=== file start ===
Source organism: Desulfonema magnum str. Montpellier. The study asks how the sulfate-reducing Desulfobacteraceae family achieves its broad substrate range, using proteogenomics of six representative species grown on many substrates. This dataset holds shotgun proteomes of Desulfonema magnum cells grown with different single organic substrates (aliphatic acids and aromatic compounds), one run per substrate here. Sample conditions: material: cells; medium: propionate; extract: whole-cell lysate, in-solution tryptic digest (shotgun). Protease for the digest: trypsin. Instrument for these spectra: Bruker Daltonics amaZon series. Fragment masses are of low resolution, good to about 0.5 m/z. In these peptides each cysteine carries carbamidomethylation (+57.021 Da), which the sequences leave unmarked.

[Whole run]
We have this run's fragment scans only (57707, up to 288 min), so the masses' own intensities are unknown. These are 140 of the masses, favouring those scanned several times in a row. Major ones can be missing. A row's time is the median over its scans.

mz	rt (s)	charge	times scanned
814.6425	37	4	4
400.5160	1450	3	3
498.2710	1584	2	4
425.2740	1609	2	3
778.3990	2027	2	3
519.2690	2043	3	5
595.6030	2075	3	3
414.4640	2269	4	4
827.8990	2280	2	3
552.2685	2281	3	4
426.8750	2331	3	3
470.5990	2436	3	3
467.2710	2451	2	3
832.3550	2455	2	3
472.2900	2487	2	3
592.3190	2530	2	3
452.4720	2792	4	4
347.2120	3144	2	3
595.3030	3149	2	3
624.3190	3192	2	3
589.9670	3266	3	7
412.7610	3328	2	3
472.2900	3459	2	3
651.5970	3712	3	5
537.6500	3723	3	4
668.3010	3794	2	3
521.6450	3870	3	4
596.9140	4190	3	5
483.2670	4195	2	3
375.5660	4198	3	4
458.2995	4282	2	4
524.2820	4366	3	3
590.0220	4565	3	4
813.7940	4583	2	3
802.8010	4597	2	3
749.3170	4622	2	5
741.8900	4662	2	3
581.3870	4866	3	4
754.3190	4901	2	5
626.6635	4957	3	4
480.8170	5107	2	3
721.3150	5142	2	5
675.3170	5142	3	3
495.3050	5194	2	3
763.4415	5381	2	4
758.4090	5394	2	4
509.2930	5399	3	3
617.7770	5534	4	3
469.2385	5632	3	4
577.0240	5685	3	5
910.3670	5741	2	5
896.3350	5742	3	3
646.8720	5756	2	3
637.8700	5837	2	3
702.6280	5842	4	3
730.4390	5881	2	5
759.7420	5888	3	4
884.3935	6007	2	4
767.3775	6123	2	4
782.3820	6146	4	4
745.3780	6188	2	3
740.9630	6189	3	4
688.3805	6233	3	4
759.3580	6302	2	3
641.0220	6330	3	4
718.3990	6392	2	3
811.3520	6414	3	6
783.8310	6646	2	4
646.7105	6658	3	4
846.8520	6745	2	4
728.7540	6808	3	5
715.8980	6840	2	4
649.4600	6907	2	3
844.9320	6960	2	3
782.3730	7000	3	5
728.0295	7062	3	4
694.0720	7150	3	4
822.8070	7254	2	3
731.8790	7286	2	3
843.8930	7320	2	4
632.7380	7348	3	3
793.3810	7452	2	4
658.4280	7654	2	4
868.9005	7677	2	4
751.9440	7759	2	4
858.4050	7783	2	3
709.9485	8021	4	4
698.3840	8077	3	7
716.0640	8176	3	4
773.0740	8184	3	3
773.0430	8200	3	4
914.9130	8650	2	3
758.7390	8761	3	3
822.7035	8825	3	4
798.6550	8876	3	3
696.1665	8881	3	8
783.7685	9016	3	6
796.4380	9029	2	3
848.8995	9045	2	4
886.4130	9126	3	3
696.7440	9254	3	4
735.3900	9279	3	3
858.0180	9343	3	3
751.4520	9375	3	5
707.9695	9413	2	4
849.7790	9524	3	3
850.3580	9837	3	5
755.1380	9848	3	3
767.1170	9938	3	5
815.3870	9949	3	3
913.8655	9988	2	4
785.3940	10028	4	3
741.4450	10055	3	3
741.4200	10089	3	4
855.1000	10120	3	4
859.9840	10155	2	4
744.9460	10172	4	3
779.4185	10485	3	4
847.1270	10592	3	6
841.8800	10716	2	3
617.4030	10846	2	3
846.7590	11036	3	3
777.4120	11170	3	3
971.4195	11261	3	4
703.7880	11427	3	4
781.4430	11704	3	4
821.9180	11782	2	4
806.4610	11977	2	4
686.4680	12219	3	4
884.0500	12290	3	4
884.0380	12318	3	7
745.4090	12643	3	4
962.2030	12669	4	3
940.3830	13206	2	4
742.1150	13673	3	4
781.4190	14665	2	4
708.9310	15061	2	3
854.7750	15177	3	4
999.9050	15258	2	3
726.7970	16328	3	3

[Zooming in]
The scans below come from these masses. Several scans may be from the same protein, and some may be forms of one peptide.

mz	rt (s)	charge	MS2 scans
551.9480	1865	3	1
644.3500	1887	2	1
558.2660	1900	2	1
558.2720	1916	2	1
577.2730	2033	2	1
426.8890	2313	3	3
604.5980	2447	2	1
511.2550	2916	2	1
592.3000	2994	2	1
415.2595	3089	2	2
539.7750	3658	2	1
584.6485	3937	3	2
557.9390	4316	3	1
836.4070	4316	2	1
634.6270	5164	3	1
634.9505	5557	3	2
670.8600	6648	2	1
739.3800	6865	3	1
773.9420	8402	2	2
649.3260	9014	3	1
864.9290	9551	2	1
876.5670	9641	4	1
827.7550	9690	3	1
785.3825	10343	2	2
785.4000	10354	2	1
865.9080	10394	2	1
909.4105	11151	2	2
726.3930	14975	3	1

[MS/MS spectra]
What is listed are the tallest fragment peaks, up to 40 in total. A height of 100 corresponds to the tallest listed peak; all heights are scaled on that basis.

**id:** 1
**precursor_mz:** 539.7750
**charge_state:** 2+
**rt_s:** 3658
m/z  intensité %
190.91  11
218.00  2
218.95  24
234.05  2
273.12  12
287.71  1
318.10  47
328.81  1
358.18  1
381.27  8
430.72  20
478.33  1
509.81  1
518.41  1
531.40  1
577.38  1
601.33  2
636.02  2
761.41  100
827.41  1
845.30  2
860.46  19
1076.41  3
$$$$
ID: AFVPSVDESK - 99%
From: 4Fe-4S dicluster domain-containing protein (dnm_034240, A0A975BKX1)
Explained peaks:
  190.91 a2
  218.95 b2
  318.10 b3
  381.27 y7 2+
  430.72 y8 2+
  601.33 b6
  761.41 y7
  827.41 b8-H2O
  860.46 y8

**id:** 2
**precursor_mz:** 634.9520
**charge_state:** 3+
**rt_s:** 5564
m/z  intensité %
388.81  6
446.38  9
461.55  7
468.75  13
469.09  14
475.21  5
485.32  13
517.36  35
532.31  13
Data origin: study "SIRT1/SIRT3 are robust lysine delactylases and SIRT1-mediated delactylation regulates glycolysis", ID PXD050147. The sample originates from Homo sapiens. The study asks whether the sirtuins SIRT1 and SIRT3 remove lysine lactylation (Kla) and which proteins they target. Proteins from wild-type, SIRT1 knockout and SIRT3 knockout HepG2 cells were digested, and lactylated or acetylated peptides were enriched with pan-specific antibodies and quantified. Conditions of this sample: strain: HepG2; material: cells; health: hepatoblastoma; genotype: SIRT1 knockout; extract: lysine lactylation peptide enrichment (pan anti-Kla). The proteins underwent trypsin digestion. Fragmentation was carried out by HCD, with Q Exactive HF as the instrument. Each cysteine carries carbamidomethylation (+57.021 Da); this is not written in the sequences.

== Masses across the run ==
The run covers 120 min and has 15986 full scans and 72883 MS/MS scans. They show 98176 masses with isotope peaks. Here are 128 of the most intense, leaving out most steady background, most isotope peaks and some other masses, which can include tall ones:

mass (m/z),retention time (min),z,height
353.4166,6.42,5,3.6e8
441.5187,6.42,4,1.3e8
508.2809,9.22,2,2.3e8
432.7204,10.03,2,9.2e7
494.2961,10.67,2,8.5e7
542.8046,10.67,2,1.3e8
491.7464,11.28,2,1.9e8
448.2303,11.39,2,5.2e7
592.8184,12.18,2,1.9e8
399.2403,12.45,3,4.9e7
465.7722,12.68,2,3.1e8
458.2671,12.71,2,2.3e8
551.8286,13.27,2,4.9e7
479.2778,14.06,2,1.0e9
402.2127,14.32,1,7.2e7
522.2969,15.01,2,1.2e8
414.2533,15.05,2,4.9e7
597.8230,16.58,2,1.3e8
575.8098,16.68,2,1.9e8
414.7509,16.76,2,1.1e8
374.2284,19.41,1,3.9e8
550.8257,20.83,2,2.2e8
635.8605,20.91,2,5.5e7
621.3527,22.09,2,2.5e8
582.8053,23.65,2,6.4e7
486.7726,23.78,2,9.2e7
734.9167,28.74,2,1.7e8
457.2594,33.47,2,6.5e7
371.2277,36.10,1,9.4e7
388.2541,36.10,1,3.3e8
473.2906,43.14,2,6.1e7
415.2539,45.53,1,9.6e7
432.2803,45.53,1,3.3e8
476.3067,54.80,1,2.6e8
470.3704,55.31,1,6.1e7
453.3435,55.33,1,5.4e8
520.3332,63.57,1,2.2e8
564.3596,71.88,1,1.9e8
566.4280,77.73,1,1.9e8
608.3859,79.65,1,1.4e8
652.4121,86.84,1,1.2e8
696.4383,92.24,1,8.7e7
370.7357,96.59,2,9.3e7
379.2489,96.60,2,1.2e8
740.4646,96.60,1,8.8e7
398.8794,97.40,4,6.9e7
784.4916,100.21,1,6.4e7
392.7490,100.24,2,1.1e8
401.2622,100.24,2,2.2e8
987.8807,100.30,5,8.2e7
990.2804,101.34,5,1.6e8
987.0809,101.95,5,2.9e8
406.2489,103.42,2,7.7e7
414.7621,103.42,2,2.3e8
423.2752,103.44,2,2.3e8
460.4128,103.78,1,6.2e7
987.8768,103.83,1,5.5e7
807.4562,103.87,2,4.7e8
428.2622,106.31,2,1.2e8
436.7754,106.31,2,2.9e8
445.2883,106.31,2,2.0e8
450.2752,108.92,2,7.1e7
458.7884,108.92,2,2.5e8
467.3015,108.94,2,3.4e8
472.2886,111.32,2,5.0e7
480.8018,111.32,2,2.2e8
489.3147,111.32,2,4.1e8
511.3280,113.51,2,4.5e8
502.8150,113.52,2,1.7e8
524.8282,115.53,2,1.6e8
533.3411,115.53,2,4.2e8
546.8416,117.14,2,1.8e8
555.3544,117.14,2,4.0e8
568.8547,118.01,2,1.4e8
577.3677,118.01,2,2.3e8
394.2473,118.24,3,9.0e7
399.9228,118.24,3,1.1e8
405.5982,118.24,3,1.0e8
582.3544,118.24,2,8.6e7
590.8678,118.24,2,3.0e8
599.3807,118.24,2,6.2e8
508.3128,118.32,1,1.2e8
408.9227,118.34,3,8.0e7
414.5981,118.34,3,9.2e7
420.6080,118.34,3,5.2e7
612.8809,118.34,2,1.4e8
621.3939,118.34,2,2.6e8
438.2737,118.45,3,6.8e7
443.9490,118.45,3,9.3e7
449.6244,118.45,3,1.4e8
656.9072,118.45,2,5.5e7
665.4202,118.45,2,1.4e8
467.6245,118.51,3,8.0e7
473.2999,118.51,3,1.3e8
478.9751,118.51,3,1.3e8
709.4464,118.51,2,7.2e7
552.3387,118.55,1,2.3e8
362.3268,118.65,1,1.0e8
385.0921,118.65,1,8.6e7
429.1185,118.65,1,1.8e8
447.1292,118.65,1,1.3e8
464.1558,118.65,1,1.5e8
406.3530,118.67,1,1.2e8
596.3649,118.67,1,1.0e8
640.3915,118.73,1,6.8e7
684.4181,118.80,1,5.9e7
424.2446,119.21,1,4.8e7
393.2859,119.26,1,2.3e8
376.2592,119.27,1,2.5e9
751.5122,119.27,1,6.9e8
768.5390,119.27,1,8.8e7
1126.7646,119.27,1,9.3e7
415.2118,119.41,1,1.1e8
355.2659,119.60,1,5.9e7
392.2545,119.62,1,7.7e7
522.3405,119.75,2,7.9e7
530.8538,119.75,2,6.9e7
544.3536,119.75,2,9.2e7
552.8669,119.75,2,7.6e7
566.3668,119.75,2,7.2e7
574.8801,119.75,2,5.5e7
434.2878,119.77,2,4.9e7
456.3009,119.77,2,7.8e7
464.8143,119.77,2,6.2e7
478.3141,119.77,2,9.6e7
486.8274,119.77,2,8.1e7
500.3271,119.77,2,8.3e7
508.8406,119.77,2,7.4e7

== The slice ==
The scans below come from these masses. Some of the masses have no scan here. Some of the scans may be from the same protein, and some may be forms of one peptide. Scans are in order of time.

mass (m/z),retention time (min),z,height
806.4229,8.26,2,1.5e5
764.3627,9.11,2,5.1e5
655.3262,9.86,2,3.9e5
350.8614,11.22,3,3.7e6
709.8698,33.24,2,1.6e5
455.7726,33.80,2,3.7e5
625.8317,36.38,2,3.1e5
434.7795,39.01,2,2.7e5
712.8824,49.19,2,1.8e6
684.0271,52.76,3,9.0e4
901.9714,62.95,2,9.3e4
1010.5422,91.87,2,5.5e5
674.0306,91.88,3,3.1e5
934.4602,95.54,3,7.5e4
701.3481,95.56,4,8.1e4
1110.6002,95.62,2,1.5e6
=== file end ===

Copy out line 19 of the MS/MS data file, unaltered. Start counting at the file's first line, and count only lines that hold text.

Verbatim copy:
472.2900	2487	2	3